[LEAPSECS] Lets get REAL about time.

Warner Losh imp at bsdimp.com
Mon Jan 23 01:03:27 EST 2012

On Jan 22, 2012, at 11:16 PM, Rob Seaman wrote:

> Warner Losh wrote:


>> So I can't do operations on UTC time stamps that are more than 6 months in the future?


> It depends what operations, and what a timestamp is deemed to mean. Currently UTC approximates UT; it is stationary wrt time-of-day. Myriads of human activities are diurnal and time-of-day is the pertinent timescale. Measuring future or past intervals in SI-seconds is beside the point for these use cases, an exercise in fitting a square peg in a round hole.

UTC is a backward looking timescale. When I say I want something at 10:32:00 am UTC on July 5th, 2013 I want that. I don't want an approximation to UT or anything else. I want that. By converting to a timescale without leap seconds still has the problems of leap seconds.

> The plight will be writ large should the notion of timezone roulette be implemented. In that case, over the centuries it will be similarly unpredictable what timezone a particular country or province, state or city observes - will observe - or did observe at some past moment (without consulting some big book of timekeeping trivia). What is a curiosity currently, the adjustment of a timezone, would become commonplace and historians won't be able to "do operations" on UTC timezone offsets as Zefram noted:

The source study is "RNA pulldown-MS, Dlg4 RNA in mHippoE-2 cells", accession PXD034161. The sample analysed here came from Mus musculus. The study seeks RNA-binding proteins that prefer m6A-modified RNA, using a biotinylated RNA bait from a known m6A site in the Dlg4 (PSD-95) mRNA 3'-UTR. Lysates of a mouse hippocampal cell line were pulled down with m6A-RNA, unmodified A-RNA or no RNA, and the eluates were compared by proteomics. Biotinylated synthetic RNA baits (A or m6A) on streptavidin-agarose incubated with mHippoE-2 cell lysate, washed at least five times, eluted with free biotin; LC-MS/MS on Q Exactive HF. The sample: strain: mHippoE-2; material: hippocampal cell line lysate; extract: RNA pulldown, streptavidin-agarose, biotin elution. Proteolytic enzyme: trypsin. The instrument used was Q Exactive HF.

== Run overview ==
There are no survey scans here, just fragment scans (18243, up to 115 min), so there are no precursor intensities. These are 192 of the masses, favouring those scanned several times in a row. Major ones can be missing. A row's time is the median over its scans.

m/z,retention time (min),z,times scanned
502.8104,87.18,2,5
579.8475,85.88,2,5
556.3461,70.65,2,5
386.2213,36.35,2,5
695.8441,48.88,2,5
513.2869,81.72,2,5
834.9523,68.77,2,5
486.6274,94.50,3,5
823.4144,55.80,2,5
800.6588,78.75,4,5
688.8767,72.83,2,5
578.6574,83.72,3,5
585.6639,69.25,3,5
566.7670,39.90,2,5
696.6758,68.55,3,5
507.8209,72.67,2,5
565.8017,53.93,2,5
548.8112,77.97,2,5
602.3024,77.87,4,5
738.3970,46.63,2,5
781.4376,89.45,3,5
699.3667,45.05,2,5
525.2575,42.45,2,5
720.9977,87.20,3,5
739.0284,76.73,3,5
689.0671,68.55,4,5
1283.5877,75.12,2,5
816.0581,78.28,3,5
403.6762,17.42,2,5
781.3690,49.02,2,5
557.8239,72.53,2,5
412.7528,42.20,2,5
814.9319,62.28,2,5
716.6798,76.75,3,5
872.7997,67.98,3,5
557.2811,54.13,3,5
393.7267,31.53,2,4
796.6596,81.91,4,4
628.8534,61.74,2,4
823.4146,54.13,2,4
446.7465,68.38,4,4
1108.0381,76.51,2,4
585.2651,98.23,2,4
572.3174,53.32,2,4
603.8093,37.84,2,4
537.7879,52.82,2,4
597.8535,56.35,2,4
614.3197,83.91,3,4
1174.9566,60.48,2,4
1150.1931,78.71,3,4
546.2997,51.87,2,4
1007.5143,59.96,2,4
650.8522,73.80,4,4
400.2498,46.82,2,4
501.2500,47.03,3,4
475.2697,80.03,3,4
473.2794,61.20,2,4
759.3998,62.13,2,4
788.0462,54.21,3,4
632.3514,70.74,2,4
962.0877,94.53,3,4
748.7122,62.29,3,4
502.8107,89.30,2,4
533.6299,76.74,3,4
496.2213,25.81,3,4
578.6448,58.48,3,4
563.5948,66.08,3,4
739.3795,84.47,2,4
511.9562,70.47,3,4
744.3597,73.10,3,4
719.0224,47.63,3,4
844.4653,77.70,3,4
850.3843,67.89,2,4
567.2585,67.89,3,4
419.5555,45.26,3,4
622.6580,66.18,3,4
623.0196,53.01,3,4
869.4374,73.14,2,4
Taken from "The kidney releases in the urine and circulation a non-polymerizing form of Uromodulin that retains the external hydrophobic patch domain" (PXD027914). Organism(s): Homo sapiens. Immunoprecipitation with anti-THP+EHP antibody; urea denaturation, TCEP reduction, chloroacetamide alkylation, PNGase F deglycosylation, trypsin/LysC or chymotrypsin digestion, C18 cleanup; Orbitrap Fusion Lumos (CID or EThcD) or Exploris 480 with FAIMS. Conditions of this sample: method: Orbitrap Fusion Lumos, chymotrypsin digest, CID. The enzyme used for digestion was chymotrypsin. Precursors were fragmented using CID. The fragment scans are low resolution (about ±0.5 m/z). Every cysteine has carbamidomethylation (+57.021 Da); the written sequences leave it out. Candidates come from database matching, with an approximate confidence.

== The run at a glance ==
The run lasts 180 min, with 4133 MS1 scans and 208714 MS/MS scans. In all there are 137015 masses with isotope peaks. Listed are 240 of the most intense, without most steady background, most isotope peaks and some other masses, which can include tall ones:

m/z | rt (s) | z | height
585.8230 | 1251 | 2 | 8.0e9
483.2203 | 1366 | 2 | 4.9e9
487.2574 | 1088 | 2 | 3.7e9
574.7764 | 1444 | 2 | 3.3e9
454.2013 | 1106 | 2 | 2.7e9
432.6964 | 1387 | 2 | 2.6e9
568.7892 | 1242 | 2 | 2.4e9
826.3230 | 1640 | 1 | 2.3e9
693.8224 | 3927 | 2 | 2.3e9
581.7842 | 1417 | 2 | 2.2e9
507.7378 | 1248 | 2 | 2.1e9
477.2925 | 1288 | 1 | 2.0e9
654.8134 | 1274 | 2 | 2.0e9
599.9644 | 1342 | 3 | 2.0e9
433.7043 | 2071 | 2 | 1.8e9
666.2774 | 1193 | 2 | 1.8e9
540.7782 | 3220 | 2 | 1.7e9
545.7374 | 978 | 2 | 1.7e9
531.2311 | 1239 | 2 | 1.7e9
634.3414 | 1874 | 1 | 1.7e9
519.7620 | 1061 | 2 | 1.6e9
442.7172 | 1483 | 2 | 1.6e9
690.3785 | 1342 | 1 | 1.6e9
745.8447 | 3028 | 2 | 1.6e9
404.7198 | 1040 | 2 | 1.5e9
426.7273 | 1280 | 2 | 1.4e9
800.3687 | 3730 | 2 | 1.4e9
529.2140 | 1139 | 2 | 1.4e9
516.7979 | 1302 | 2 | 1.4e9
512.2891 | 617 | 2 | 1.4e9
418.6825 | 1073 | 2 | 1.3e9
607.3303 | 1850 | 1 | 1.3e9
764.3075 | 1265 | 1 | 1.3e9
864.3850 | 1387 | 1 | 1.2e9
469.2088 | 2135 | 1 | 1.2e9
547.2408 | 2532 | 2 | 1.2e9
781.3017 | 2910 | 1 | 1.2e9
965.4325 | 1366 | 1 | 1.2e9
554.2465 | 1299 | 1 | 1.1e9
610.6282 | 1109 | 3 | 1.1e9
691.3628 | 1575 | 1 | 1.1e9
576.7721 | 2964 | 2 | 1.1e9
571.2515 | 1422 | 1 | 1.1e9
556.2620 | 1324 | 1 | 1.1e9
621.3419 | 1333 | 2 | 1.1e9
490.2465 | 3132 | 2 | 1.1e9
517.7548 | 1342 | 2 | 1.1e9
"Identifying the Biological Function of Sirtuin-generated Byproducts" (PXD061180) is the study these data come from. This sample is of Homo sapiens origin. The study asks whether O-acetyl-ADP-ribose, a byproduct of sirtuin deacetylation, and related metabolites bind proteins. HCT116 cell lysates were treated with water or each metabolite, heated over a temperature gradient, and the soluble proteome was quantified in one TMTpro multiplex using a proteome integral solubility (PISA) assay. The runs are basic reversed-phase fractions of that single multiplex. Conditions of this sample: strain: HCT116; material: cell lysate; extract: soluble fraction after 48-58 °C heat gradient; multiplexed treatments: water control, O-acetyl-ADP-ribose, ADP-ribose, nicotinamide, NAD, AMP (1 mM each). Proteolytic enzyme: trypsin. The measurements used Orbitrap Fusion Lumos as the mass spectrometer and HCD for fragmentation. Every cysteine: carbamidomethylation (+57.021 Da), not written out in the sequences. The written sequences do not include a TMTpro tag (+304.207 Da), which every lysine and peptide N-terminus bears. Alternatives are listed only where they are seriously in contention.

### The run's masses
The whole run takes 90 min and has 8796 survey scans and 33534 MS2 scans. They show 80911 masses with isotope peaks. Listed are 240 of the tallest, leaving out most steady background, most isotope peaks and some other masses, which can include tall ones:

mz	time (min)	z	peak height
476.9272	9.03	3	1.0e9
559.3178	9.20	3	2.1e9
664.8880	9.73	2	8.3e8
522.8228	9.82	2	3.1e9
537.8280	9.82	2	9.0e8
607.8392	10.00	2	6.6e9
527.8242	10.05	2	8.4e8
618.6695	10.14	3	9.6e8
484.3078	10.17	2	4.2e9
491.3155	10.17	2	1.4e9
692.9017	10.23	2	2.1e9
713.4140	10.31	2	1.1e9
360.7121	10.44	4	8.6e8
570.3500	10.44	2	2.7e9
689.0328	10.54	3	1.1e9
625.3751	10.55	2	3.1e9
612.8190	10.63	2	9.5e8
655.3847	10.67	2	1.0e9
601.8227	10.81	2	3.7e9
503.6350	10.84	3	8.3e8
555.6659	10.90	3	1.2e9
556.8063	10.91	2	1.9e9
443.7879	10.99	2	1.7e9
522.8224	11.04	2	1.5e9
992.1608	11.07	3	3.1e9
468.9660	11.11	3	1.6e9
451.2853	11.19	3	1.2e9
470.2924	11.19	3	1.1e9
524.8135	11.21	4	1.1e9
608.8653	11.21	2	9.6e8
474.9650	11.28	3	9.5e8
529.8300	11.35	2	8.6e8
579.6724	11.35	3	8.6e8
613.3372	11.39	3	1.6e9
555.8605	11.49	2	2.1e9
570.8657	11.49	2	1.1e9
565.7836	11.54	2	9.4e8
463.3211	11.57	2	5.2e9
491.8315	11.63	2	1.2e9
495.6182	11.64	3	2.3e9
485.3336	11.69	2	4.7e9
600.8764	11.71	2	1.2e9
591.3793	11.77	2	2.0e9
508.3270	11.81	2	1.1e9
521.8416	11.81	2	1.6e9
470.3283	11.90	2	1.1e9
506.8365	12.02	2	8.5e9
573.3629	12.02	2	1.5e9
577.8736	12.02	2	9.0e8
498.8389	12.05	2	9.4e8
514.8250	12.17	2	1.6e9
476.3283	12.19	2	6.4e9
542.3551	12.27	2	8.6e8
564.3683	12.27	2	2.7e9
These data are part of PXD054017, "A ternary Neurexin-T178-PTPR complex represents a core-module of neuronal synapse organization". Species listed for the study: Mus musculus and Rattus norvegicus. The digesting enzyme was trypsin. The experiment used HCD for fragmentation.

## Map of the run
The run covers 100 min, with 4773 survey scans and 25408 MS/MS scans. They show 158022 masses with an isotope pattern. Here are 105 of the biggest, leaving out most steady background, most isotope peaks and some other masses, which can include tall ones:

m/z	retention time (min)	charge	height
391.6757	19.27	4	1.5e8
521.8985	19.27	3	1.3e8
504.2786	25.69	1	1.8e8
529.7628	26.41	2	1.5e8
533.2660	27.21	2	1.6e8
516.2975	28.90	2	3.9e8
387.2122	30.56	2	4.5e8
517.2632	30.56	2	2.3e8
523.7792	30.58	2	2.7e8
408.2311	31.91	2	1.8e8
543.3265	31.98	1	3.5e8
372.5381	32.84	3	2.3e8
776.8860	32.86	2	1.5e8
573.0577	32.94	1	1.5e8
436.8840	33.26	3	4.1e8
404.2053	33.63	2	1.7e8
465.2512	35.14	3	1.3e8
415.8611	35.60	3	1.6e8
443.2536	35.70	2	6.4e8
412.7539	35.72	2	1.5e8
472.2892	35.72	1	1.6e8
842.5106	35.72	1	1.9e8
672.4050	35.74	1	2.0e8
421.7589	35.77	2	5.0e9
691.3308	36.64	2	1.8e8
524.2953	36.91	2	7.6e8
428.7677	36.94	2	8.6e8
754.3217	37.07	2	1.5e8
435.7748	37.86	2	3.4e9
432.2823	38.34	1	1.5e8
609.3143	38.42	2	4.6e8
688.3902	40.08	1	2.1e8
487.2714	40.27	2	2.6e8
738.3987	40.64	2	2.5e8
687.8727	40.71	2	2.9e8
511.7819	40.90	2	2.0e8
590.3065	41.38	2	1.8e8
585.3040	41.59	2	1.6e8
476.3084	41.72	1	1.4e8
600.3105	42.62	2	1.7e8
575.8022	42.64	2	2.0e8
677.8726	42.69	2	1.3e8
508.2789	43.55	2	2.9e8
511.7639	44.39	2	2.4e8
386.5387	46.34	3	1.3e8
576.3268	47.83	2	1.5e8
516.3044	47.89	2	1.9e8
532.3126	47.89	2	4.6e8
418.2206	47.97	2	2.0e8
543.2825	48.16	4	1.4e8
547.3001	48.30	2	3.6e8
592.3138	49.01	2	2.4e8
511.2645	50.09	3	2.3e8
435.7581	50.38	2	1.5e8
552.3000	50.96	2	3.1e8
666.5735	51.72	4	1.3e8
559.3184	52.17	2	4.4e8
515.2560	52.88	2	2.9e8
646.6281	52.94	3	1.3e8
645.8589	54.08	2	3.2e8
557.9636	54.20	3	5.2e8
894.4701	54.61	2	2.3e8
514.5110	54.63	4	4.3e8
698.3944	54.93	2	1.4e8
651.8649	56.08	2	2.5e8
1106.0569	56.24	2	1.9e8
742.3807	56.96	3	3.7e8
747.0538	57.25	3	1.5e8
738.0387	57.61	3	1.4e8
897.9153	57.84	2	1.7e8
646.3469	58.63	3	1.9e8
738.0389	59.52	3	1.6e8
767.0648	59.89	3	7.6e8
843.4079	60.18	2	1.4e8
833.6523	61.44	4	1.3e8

Historically, we'll know. We have the Olson database. In the future we cannot know, because UTC has nothing to do with what time-zone a particular hunk of land will be using in the future. That's a political decision, and always has been. We also don't know what the offset between UT in Basel Germany their town clock was set to on June 18th 1652. There was no UTC then, and I'm not aware of daily records that are extant for such conversions... This doesn't seem to bother most historians. The bigger problem is knowing if Basel was in the Catholic part of Germany or the Protestant to know what date was on the calendars that day (or which day gregorian corresponds to the day that had that date on their calendars).

>>> Other direction. Paris's UT+1h would become TI+1h, then TI+0h, TI-1h, TI-2h, and so on. ("TI" meaning the no-leap-seconds time scale that succeeds UT in common use.)


> Even the direction of drift will be a matter of debate as demonstrated on this list.

Lots of things are debated on this list, but that doesn't mean they are in question... :)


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